Saturday, 14 April 2012

14th April 1812: Secret weavers meeting at the Rope Walk, near Bolton

Joseph Lomax, a crofter from Darcy Lever near Bolton, had heard talk at his workplace (Thomas Hulme & Co, a bleachworks) of secret meetings taking place on the moors at night. It was a subject the men often talked about - how General Ludd was gathering 200 to 300 of his men, all of them equipped with swords. Lomax was so curious that he had been out at night several times with his friend John Fisher to see if he could find the General. On Sunday 12th April 1812, they had gone out on to Deane Moor, but had not found a soul. On their way back, they had met Arthur Holden from Hag End who told he knew where they met - at the Rope Walk - and if they wanted to see the General, they should go there in two nights time and bring as many others as they thought would be interested.

Lomax and his discussed it the following day, and almost all of them - 20 to 30 men - were interested in going along. On Tuesday 14th, between 8 and 9 p.m., Lomax set out with Fisher, heading for the Rope Walk. At Damside, they met Richard Taylor, who asked if he could join them. Together, they called on Arthur Holden at Hag End. Along the way, Lomax began to express doubts, but Fisher encouraged him to continue. Passing Sweet Green, they met James Knowles who was drunk, but agreed to join them.

Not long afterwards, Holden said it would be better if they approached the meeting in pairs rather than one group. Lomax proceeded with Fisher as far as just opposite the Rope Walk. He started to get cold feet again, but Fisher and Knowles - who had caught up with them by them - urged him not to turn back. About a dozen gathered there by now, and Holden and Taylor appeared: Taylor asked them to stay whilst Holden went to enquire about admitting them to the meeting. Holden shortly returned, telling the group they were admitted.

As he walked into the field, he could see 2 or 3 groups of men at a distance - he estimated there were about 60 men there all in all. He and others joined with them. He noticed a straggler behind, who was hailed by one of the group and said in return "Church Steeple", which allowed him to join them.

The apparent leader of the group then said that those who new tonight had to come forward, and as the dozen or so walked towards him, he motioned that they should form a circle around him. Lomax looked at the man closely. In the dim light, he could make out he was wearing what looked like a blue coat and his hat was rather shabby. Lomax thought he recognised him, and before long he'd remembered someone like that hawking books at his workplace. Just then, the man began to speak.

The man said they all needed to take care who they talked to and what they said about the meetings, and that some they met would have ulterior motives, whilst others would be 'babblers', and they were the most dangerous. For £2 or £3, such characters might tell Colonel Fletcher all. He said he hoped that many of those new to the meeting - who he knew were from Hag End and Lever Lane - would not 'babble' and tell, like others from such places had done in the past, for if they did, the meetings would be jeopardised and they'd up being transported.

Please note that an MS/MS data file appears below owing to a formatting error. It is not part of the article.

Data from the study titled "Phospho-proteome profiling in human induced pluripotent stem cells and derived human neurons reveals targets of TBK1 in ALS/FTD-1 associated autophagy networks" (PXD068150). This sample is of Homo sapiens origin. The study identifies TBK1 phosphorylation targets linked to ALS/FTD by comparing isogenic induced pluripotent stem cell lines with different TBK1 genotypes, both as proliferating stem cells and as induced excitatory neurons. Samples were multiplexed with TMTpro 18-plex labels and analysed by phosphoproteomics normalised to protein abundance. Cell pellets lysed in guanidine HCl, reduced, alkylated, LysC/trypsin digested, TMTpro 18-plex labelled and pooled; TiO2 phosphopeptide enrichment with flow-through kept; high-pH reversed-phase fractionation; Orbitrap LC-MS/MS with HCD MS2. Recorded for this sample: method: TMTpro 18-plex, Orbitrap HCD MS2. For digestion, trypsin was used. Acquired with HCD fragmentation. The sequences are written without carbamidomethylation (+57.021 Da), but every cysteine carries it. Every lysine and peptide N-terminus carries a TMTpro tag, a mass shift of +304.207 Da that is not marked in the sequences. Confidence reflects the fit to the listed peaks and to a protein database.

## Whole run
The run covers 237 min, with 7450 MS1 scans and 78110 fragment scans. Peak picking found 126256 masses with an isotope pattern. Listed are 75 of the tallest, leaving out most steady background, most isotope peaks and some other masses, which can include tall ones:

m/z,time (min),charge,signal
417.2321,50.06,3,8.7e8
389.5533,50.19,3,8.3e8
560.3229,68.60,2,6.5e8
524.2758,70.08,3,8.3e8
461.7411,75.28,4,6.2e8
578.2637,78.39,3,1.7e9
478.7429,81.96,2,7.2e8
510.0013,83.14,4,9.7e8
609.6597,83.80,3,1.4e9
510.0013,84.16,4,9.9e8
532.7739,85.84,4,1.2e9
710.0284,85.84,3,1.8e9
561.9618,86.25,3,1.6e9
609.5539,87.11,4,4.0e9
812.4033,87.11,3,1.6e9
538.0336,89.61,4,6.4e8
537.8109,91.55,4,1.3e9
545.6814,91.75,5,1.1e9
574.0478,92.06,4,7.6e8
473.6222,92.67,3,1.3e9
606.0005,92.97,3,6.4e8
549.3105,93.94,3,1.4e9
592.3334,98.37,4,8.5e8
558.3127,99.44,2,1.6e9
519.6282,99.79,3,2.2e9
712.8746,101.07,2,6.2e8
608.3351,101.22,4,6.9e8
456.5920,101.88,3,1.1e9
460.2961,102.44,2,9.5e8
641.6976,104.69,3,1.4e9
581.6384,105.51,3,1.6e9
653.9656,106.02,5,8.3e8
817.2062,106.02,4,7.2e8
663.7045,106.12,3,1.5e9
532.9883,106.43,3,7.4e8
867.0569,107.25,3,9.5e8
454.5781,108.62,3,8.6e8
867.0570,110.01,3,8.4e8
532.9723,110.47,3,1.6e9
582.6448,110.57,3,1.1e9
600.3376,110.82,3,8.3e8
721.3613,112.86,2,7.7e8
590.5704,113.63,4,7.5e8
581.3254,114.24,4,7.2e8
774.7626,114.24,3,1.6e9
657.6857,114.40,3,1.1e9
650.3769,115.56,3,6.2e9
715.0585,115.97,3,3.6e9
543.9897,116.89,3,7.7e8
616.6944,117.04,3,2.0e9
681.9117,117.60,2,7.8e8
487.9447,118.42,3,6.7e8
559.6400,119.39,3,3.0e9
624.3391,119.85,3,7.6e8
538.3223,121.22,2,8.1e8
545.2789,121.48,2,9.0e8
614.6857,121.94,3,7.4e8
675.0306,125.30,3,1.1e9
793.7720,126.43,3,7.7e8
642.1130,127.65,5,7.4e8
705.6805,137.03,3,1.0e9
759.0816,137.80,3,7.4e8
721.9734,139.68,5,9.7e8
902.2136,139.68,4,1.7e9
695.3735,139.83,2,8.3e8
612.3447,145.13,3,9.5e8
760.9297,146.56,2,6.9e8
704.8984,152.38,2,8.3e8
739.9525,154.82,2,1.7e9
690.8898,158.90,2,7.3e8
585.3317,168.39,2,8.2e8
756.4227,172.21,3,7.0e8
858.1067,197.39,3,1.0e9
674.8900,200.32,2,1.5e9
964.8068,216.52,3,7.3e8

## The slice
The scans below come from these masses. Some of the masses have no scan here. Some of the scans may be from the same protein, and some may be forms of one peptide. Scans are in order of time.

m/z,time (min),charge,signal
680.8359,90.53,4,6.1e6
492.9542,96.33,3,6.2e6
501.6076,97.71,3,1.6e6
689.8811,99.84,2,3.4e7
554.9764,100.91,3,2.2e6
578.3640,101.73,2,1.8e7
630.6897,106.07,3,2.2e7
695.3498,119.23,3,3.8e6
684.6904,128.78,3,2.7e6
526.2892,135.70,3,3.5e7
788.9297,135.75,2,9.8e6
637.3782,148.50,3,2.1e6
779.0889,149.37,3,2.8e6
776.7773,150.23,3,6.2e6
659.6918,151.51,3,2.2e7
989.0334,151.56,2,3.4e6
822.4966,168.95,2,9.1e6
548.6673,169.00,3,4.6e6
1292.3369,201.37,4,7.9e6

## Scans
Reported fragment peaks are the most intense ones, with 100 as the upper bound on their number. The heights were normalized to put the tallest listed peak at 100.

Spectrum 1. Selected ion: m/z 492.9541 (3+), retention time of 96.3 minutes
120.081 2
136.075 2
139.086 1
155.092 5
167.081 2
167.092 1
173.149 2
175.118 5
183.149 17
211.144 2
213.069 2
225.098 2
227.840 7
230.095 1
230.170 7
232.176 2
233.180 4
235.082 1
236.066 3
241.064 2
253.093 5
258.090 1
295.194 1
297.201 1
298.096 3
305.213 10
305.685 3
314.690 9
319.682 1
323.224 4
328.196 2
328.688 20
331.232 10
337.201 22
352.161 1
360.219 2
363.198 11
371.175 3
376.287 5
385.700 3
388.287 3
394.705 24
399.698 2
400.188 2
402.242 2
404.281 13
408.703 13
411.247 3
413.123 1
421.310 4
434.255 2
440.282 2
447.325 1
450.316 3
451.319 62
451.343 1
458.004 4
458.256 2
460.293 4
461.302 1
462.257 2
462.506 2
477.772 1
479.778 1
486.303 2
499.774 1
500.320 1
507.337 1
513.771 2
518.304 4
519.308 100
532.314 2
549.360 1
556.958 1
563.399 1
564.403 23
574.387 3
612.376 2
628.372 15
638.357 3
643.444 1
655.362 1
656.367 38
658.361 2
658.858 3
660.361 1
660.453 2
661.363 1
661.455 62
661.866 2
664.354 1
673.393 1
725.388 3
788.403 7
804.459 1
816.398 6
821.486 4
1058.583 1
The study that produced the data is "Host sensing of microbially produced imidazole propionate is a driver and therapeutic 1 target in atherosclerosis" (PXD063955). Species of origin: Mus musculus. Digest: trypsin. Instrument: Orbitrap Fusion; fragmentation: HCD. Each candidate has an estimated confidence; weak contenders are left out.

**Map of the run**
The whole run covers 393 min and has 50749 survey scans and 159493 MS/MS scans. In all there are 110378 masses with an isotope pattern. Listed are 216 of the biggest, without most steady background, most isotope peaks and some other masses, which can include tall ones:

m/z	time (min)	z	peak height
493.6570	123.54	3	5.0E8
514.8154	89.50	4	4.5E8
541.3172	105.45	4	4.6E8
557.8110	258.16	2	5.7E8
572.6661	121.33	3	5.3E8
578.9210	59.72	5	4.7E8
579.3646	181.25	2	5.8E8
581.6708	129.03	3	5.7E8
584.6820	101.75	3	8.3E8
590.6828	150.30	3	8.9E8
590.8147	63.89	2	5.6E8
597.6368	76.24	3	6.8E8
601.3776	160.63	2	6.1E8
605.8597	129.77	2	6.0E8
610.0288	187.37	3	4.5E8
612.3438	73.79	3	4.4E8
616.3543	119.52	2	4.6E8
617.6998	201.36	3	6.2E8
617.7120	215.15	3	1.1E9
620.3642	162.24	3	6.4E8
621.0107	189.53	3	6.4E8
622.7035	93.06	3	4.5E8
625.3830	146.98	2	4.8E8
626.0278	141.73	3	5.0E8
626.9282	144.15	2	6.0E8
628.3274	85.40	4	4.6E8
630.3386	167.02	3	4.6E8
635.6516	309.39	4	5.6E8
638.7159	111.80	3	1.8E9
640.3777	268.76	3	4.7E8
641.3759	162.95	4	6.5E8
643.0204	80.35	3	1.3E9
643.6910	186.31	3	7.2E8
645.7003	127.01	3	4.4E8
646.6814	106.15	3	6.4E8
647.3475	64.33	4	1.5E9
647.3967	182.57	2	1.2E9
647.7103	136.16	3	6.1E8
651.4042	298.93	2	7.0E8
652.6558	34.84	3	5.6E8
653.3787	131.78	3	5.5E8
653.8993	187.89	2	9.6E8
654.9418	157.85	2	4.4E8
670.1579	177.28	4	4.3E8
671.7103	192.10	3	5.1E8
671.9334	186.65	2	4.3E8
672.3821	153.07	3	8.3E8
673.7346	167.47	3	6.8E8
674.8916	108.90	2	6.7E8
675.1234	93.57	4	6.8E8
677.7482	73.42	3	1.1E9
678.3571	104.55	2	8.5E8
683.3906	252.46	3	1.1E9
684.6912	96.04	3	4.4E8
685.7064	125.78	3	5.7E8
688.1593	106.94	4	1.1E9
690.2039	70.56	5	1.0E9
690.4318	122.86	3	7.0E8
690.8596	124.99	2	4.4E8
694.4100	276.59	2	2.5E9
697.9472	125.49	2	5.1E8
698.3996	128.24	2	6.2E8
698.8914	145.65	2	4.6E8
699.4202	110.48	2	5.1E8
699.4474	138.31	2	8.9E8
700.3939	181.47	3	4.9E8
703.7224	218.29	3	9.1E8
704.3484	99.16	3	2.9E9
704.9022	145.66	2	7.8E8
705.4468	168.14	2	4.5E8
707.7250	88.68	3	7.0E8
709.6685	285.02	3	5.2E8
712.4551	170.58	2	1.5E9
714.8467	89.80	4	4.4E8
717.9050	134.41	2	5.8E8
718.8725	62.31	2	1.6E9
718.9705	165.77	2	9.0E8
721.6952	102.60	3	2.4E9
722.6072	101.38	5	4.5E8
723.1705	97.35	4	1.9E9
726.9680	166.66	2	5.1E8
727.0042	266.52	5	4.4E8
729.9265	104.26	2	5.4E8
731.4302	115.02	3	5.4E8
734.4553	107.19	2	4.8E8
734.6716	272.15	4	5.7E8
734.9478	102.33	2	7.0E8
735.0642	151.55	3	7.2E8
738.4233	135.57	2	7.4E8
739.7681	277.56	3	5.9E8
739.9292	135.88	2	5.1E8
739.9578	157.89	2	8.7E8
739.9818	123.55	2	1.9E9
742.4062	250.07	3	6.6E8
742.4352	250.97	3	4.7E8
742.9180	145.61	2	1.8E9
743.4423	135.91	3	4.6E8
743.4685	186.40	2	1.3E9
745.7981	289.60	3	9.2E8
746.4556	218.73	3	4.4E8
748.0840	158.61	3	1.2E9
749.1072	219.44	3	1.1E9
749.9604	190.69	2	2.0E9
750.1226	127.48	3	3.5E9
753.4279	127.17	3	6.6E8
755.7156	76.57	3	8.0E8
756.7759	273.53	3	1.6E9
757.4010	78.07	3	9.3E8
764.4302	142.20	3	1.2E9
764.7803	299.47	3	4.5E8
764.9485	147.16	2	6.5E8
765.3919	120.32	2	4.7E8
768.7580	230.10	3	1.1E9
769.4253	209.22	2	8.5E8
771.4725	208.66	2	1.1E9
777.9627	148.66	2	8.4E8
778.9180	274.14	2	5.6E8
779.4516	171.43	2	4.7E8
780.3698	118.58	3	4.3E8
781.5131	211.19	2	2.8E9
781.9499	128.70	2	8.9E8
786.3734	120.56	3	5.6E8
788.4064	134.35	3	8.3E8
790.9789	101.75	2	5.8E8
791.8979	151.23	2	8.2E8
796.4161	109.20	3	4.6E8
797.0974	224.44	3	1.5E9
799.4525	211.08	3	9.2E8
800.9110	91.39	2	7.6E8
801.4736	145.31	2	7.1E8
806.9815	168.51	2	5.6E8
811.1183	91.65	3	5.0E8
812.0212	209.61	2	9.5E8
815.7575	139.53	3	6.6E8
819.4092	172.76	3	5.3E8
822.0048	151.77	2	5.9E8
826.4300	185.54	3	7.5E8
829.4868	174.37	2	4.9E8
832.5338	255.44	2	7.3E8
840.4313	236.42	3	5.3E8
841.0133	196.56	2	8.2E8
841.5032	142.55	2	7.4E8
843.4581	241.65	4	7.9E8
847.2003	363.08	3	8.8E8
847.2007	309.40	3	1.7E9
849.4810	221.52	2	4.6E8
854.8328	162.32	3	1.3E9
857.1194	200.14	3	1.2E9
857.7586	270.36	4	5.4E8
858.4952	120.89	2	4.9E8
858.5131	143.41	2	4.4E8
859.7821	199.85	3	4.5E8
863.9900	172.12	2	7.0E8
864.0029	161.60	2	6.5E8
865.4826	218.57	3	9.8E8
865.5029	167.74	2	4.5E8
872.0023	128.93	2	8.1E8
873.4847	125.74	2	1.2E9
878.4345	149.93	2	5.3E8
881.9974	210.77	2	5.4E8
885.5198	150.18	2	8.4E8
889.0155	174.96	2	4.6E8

The man with the shabby hat made it clear that the meetings intended the 'destroy the present wickedness that reigns in this Country' and began to walk away from them. He urged the to contemplate what he had said, and that he wanted them to make a 'solemn obligation'. Richard Taylor piped up that he agreed, and one or two others chimed their support.

The man ordered them to go to the corner of the field, and they met there another man with a brown coat, with a white handkerchief covering his face, save for his mouth and eyes. He held out a large book and said "well, men, take hold of the book" - they all reached out to touch it and he asked them to repeat after him the oath:
I [name] on my own voluntary Will and accord, do declare an solemnly swear, that I will never reveal to any Person or Persons, in any Place or Places, under the Canopy of Heaven, the Name or Names of any Persons who compose this secret Committee, their Secret Proceedings, Meeting Place, Abode, Dress, Features, Connections, or any thing else, that may lead to a discovery of the same, either by Word Deed or Sign, under the Penalty of being sent out of the World, by the first Brother who shall meet me, my Name & Character blotted out of Existence, and never to be remembered but with Contempt and Abhorrence. And I furthermore do swear, that I will use my best Endeavours to punish by Death, any Traitor or Traitors should any rise up amongst us, wherever I can find him or them, and though he should fly to the Verge of Nature, I will pursue him with unceasing Vengeance, — So help me God, — and assist me to keep this my Oath, inviolable.
 When they had finished, the man in the mask said they could all now join the rest of the group.

Later, Lomax noticed that about six people were apart from the main group when one of them called out "representatives of town" and several broke away from the main group to join them. After a few minutes, they all came back and it was announced the next meeting would be on Thursday 16th April.

On the way home, many thoughts went through Lomax's head, and he was more than a little frightened, but a vague feeling of excitement at such a strange happening made him feel he might go back.

This is taken from the deposition of Joseph Lomax, which can be found at HO 42/122. I have used a version of the oath which is closest to the one Lomax describes in his deposition (which is paraphrased).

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